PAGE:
Tuesday, September 12, 2006

Alright

Here's a conversational exchange I almost never hear:
"How are you doing?"

"Alright. How are you doing?"

"Alright."
It is almost invariably rendered in one of two abridged forms:
"How ya doing?"

"How ya doing?"
or:
"Alright."

"Alright."
with the last syllable stretched far beyond its standard length.* In both cases any true sense of questioning has been lost, and it's simply a formulaic greeting/acknowledgement. I'm quite fond of (and typically use) the first. A question that requires no response? Wonderful. But I love the second. A response that requires no question? Fantastique!

* I know the first form is in broad use, but I'm trying to remember if I've heard the second form elsewhere or if it's a regional thing. Far-flung correspondents, please enlighten me.

4 comments:

  1. "How ya doin?" is common up north in NY state too. I use it all the time. However, I don't hear "alriiiiight" very much up in these parts in response to the question. I do hear "alriiiiight" though when someone either hits a lotto number or fortune shines upon him/her in some other way.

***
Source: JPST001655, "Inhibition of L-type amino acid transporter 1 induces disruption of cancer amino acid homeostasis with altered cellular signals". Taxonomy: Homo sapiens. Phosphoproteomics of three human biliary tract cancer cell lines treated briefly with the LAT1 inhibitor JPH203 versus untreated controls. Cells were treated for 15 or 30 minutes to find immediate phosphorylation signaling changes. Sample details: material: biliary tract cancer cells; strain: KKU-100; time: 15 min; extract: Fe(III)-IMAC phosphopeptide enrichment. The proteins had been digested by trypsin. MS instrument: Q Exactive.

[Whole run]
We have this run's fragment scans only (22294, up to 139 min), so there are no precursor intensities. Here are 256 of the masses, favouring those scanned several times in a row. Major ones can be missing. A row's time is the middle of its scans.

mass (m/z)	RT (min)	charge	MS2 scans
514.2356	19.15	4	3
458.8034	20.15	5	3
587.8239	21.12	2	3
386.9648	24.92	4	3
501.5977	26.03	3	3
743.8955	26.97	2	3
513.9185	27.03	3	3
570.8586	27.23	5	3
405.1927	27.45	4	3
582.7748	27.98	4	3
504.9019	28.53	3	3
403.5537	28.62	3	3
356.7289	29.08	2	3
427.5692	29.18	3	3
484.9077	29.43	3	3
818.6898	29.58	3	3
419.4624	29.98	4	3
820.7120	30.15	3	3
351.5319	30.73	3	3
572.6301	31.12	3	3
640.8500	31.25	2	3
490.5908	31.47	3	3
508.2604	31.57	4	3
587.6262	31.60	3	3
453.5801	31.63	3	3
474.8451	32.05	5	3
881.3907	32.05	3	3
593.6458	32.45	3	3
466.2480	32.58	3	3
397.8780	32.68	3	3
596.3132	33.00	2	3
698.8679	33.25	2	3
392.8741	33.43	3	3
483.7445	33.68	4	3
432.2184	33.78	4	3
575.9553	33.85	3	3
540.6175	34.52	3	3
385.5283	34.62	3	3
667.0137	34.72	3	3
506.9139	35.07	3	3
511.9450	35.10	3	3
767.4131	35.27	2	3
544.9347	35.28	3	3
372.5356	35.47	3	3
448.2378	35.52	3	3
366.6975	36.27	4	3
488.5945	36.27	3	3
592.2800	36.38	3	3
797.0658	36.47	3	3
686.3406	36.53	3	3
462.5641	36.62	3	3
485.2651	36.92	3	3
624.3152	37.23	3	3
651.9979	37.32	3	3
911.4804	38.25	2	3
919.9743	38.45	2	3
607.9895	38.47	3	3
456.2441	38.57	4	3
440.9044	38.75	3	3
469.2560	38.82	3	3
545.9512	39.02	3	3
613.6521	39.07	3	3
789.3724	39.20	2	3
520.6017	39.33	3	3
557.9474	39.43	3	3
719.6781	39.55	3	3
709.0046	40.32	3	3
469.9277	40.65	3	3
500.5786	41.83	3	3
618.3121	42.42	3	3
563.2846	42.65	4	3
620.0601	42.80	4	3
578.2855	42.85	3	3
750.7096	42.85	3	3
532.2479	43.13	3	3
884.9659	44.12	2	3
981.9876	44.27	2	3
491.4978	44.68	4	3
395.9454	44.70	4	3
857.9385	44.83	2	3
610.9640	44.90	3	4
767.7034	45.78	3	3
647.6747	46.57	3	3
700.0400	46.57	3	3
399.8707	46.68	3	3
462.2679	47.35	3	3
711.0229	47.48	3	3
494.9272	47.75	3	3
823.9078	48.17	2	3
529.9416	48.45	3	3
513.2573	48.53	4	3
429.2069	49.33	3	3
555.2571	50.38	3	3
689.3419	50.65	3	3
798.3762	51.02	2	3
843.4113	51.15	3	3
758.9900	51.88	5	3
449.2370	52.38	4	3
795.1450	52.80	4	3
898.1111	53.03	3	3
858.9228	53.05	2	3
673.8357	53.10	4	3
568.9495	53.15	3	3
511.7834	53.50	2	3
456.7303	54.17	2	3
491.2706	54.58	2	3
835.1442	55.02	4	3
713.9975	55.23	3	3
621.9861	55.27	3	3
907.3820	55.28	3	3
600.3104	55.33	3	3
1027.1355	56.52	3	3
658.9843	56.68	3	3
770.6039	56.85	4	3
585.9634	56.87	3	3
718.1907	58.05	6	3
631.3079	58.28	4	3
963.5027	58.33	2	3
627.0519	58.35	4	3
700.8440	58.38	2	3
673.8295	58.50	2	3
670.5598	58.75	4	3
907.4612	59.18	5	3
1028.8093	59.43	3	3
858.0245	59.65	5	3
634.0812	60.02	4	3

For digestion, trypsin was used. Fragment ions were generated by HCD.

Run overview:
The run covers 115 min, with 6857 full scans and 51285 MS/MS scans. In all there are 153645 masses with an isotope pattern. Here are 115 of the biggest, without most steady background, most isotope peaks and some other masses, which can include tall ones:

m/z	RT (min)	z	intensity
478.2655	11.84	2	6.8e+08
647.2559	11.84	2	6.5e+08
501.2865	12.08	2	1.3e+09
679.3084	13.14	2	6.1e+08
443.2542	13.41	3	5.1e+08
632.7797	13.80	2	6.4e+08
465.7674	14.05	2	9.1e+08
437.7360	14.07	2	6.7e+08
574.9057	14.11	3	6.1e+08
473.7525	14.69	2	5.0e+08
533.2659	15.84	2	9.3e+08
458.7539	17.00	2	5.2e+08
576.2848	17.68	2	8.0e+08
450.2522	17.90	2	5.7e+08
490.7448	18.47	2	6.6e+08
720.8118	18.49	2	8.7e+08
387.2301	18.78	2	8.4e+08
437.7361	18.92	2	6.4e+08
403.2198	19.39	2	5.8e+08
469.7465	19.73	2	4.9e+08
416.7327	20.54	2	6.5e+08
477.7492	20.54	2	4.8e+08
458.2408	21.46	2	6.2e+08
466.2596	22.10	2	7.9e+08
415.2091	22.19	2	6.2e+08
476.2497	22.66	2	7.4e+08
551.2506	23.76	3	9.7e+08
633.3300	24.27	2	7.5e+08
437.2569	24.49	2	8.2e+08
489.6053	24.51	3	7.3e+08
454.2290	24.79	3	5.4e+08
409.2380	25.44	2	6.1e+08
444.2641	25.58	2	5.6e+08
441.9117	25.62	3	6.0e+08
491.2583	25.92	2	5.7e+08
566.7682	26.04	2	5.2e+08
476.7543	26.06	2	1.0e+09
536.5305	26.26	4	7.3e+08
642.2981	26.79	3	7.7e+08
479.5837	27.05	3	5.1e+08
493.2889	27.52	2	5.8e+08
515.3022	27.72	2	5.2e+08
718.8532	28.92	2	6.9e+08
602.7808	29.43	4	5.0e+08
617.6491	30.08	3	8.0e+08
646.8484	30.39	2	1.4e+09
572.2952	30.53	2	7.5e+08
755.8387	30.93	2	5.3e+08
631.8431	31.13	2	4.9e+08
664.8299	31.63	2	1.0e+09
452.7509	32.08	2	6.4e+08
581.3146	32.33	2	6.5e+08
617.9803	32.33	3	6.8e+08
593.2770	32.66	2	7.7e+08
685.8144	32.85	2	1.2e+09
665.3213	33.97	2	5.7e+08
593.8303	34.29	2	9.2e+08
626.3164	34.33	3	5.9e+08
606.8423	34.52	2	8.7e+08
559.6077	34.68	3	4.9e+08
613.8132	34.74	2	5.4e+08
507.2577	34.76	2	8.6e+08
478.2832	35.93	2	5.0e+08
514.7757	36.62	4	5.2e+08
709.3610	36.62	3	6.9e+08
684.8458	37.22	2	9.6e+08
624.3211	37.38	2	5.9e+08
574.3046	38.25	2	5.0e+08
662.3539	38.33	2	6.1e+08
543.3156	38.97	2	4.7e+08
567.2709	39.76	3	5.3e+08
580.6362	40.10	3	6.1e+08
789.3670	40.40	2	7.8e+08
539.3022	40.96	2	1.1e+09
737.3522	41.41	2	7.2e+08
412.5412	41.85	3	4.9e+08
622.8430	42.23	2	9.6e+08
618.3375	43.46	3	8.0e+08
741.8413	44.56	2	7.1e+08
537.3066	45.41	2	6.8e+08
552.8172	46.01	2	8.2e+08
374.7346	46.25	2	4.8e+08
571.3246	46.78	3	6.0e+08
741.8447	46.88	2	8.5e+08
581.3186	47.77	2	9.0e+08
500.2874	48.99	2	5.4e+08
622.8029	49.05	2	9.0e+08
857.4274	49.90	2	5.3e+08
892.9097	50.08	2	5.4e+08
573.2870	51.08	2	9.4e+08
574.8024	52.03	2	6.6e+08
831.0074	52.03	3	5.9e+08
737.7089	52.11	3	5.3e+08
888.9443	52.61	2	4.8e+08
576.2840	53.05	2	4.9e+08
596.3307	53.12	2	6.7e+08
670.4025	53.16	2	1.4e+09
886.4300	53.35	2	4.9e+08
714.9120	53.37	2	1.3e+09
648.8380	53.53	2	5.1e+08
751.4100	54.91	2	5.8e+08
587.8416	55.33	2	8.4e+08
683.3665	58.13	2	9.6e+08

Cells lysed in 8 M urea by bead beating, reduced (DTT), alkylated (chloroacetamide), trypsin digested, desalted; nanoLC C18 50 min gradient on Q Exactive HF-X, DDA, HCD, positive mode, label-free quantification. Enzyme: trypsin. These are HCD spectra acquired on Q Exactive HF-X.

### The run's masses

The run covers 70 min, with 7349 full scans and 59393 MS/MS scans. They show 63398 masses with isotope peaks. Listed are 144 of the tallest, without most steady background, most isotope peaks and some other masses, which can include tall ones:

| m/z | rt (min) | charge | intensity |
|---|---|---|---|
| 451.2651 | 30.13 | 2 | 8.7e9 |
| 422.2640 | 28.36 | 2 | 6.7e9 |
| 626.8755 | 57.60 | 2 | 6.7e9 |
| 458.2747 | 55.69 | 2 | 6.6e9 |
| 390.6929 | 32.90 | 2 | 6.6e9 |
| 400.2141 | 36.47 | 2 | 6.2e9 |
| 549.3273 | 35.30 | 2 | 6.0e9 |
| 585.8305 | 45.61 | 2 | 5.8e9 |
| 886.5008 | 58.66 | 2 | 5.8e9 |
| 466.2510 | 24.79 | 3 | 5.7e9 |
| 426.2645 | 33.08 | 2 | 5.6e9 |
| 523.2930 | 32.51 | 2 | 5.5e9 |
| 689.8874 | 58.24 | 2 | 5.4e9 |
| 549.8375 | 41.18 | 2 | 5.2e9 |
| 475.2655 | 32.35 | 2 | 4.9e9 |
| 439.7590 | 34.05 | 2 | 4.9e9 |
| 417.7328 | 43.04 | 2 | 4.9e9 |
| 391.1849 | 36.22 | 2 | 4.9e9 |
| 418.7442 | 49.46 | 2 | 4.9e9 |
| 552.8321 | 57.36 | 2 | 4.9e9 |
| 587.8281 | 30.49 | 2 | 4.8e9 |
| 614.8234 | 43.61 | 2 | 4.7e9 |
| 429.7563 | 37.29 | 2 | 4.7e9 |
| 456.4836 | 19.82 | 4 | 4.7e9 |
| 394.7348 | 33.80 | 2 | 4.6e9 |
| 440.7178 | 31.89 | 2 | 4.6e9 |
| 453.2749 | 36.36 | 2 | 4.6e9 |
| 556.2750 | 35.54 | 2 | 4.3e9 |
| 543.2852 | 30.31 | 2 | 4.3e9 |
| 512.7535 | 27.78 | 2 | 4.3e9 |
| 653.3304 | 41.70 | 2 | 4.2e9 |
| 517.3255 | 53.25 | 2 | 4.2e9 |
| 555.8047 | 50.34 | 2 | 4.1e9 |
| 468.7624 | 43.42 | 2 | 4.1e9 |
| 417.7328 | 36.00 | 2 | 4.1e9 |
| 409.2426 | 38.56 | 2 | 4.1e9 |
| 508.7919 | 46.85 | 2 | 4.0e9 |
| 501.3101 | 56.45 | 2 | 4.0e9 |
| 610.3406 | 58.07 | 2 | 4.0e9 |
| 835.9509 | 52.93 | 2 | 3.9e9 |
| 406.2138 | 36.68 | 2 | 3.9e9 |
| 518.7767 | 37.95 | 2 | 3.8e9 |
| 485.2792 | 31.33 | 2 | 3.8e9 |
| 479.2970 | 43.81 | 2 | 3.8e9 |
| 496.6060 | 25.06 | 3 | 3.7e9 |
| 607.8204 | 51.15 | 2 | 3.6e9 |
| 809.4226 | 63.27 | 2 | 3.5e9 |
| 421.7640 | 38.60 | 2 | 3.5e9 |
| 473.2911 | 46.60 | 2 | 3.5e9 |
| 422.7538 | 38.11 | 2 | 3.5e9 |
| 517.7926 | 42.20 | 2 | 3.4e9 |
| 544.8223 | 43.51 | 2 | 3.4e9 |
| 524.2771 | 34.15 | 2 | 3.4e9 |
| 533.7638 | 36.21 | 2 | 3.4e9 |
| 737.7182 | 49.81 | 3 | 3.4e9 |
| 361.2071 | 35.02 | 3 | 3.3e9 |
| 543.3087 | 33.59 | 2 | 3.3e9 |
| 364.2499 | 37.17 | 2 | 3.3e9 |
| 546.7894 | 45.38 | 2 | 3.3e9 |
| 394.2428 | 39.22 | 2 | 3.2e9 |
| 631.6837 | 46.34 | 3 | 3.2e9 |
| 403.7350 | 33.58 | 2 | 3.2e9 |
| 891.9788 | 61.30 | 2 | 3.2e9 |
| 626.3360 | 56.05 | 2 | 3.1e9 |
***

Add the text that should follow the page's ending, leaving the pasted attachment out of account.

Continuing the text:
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  2. I actually confused someone by answering a greeting question with the same greeting question today, so perhaps neither form has caught on here. The conversation fell into awkward silence as he clearly expected me to answer first.

    "Alright" as a greeting is far too laidback for the English. I think I've heard it in south-central L.A., but never London.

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  3. Good. Good. And I'll just add the the lotto/good fortune "alriiight" has a slightly different intonation from the greeting "alriiight". The latter has an upturn on the last syllable, intoned much as if it really was in response to a question, even though the question is never asked.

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  4. tenor saxophone calling me home11:06 PM

    only in new orleans. and i've always wondered whether "ahright" was a preemptive response or an observation - even a blessing.

    please don't ask this poor soul how he's doin'. i'm sauced and broke and don't have nowhere to go, but don't worry about me because i'll be fine. so don't embarrass me by asking. check you out, though. aren't you blessed, and well-meaning, too! that's ahright. "ahright." carry on with your bad self.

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